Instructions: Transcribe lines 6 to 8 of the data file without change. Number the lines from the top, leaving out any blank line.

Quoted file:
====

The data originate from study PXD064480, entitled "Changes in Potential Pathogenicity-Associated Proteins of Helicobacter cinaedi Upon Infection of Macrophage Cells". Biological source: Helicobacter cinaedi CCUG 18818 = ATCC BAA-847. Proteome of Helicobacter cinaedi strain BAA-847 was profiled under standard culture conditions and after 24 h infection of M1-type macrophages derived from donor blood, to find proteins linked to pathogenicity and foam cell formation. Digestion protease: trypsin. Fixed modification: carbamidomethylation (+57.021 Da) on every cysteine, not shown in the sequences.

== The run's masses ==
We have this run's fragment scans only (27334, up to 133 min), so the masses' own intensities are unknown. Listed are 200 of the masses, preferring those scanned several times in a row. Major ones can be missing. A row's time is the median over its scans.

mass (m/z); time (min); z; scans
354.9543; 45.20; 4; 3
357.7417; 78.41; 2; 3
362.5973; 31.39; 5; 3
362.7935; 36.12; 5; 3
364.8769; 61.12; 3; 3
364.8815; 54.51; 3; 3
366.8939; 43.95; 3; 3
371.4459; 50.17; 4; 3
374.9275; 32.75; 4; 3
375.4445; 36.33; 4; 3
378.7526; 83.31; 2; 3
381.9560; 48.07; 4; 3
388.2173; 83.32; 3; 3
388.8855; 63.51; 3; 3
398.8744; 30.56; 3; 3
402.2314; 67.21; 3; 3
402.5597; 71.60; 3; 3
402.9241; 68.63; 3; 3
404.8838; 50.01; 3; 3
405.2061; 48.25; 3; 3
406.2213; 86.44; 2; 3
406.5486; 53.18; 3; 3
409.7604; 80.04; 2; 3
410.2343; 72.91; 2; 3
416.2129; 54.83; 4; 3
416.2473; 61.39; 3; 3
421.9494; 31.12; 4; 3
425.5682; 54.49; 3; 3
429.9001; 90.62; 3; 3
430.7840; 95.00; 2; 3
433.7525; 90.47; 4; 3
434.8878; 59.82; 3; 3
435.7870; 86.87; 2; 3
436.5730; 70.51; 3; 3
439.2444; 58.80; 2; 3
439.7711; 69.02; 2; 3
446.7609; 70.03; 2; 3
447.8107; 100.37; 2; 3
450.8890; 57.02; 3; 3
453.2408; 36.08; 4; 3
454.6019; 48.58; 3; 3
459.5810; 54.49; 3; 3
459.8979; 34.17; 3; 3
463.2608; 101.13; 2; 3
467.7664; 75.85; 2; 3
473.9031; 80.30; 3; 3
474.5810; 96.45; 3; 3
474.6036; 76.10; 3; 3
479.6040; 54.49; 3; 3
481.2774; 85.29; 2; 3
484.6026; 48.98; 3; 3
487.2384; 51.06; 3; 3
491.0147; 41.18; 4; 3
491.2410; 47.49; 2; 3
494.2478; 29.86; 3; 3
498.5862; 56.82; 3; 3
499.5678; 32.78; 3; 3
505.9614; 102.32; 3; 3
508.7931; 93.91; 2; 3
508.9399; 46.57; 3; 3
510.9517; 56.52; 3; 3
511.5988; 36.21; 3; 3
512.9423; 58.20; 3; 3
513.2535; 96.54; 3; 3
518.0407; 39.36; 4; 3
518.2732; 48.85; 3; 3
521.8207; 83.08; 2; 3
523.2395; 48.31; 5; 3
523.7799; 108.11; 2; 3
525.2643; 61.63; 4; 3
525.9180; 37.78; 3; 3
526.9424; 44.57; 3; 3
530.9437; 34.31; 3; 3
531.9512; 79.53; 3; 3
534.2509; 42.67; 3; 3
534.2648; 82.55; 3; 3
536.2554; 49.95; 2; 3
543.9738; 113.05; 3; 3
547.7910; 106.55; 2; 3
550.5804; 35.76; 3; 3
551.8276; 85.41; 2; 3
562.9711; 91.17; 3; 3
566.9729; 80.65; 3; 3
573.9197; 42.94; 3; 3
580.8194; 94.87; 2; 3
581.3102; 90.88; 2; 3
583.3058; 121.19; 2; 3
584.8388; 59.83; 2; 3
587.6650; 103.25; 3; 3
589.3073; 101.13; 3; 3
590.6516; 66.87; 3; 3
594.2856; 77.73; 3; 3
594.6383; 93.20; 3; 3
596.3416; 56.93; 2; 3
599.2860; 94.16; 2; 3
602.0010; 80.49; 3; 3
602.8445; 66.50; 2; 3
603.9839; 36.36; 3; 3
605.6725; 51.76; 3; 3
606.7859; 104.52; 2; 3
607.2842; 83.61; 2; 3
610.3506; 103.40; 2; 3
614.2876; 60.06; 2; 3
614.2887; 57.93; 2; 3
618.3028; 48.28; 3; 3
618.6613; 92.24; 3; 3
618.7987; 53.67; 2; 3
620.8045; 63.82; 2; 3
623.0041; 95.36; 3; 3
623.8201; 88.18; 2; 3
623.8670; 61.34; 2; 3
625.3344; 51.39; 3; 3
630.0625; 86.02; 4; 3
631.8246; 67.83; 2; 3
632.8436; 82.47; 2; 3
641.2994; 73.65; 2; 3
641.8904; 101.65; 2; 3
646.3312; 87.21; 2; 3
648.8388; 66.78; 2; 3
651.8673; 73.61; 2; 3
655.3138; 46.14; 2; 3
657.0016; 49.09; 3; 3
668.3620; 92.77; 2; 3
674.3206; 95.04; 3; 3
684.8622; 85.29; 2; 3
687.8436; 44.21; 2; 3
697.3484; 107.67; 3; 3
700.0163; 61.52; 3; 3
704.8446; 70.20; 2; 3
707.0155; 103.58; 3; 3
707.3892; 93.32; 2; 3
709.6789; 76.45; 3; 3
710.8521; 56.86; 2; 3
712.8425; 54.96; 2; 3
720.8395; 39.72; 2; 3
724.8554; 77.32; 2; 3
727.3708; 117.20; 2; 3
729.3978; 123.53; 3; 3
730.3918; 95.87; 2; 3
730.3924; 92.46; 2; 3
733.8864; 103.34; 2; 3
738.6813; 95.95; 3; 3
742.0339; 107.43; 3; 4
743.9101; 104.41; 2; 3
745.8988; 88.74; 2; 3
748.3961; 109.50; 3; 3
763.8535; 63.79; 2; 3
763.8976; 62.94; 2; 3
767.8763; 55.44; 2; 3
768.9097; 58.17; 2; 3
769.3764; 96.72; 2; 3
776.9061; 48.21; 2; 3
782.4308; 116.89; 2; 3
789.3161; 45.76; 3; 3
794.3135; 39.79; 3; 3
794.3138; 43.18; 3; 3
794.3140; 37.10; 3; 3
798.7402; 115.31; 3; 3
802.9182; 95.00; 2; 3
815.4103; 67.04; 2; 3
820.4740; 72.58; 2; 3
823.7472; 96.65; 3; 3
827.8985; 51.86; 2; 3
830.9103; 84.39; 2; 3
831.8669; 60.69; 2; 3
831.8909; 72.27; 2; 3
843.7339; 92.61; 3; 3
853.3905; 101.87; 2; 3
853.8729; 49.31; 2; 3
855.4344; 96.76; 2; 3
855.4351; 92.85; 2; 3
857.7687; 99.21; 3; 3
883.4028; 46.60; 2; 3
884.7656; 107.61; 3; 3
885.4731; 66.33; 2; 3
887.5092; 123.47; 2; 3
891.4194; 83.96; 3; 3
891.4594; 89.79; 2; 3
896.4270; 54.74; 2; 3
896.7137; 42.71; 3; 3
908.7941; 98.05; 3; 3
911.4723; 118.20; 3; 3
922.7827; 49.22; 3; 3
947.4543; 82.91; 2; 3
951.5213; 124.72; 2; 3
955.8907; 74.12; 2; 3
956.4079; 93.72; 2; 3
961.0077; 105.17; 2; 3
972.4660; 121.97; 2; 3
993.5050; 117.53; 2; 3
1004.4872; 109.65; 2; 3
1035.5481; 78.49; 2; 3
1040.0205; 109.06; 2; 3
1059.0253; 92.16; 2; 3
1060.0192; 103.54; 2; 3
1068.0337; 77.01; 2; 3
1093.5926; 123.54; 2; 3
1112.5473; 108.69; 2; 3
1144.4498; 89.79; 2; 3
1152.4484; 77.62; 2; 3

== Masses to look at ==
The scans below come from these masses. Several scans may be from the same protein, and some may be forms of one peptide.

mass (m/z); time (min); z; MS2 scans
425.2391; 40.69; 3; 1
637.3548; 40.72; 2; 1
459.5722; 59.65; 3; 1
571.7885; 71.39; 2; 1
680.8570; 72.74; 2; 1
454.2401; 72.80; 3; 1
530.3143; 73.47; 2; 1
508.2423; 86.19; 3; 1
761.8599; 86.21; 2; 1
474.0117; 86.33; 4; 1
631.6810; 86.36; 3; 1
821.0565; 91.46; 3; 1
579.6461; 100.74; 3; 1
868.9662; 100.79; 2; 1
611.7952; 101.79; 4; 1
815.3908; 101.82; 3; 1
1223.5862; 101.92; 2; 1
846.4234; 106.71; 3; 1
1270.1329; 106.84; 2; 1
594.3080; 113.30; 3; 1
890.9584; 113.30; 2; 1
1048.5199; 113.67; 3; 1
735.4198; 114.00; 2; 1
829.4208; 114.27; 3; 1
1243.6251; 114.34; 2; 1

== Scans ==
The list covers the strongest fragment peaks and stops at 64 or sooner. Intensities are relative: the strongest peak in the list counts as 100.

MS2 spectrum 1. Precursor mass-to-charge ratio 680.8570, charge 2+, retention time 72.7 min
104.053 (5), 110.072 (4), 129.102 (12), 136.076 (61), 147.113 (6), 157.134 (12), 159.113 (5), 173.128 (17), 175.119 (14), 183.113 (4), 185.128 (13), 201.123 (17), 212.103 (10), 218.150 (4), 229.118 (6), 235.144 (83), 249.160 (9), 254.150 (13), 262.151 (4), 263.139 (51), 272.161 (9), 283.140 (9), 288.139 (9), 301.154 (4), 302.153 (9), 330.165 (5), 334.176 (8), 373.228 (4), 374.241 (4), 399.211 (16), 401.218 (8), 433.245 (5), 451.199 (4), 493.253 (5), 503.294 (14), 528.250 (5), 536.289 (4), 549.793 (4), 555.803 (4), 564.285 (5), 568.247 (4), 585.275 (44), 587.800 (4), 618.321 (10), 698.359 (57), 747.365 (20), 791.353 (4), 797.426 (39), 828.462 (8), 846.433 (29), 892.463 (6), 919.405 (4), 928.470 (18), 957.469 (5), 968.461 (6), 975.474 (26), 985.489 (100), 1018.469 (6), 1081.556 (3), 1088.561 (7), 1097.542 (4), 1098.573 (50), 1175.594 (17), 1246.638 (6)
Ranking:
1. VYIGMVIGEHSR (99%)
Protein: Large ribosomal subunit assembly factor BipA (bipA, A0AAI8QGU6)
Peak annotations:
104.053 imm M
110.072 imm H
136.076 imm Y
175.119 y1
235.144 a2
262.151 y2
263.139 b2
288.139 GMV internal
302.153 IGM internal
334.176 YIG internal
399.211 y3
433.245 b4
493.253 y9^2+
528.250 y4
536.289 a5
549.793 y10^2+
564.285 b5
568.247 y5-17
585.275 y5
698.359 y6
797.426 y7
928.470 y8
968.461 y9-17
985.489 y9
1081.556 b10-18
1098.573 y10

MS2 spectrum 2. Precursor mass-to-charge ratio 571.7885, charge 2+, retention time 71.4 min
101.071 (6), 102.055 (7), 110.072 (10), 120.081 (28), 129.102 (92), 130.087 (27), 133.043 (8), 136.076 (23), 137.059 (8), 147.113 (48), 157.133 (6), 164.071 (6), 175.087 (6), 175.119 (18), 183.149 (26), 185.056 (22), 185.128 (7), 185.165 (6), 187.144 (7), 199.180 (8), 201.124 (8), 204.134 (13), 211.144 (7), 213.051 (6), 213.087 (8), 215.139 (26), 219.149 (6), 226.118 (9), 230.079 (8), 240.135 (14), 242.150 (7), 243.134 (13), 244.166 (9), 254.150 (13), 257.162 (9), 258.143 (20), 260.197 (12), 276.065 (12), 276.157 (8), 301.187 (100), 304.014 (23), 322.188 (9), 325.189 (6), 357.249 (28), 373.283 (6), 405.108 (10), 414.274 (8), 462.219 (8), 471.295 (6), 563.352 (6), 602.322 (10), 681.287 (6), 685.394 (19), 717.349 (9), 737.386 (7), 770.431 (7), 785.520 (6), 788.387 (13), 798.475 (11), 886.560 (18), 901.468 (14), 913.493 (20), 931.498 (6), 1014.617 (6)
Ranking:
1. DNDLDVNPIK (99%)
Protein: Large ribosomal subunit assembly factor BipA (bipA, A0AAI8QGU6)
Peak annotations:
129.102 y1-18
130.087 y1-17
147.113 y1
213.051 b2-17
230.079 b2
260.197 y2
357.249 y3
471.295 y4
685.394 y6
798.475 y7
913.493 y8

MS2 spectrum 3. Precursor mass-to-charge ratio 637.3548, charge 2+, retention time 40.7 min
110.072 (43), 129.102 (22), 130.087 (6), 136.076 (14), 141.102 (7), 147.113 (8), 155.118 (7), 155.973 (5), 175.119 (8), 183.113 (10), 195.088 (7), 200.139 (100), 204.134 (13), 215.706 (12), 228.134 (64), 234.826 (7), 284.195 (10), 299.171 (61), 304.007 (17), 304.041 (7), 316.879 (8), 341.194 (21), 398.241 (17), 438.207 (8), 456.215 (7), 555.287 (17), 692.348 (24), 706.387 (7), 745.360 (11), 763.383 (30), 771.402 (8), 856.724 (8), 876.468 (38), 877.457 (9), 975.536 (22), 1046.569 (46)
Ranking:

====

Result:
357.7417; 78.41; 2; 3
362.5973; 31.39; 5; 3
362.7935; 36.12; 5; 3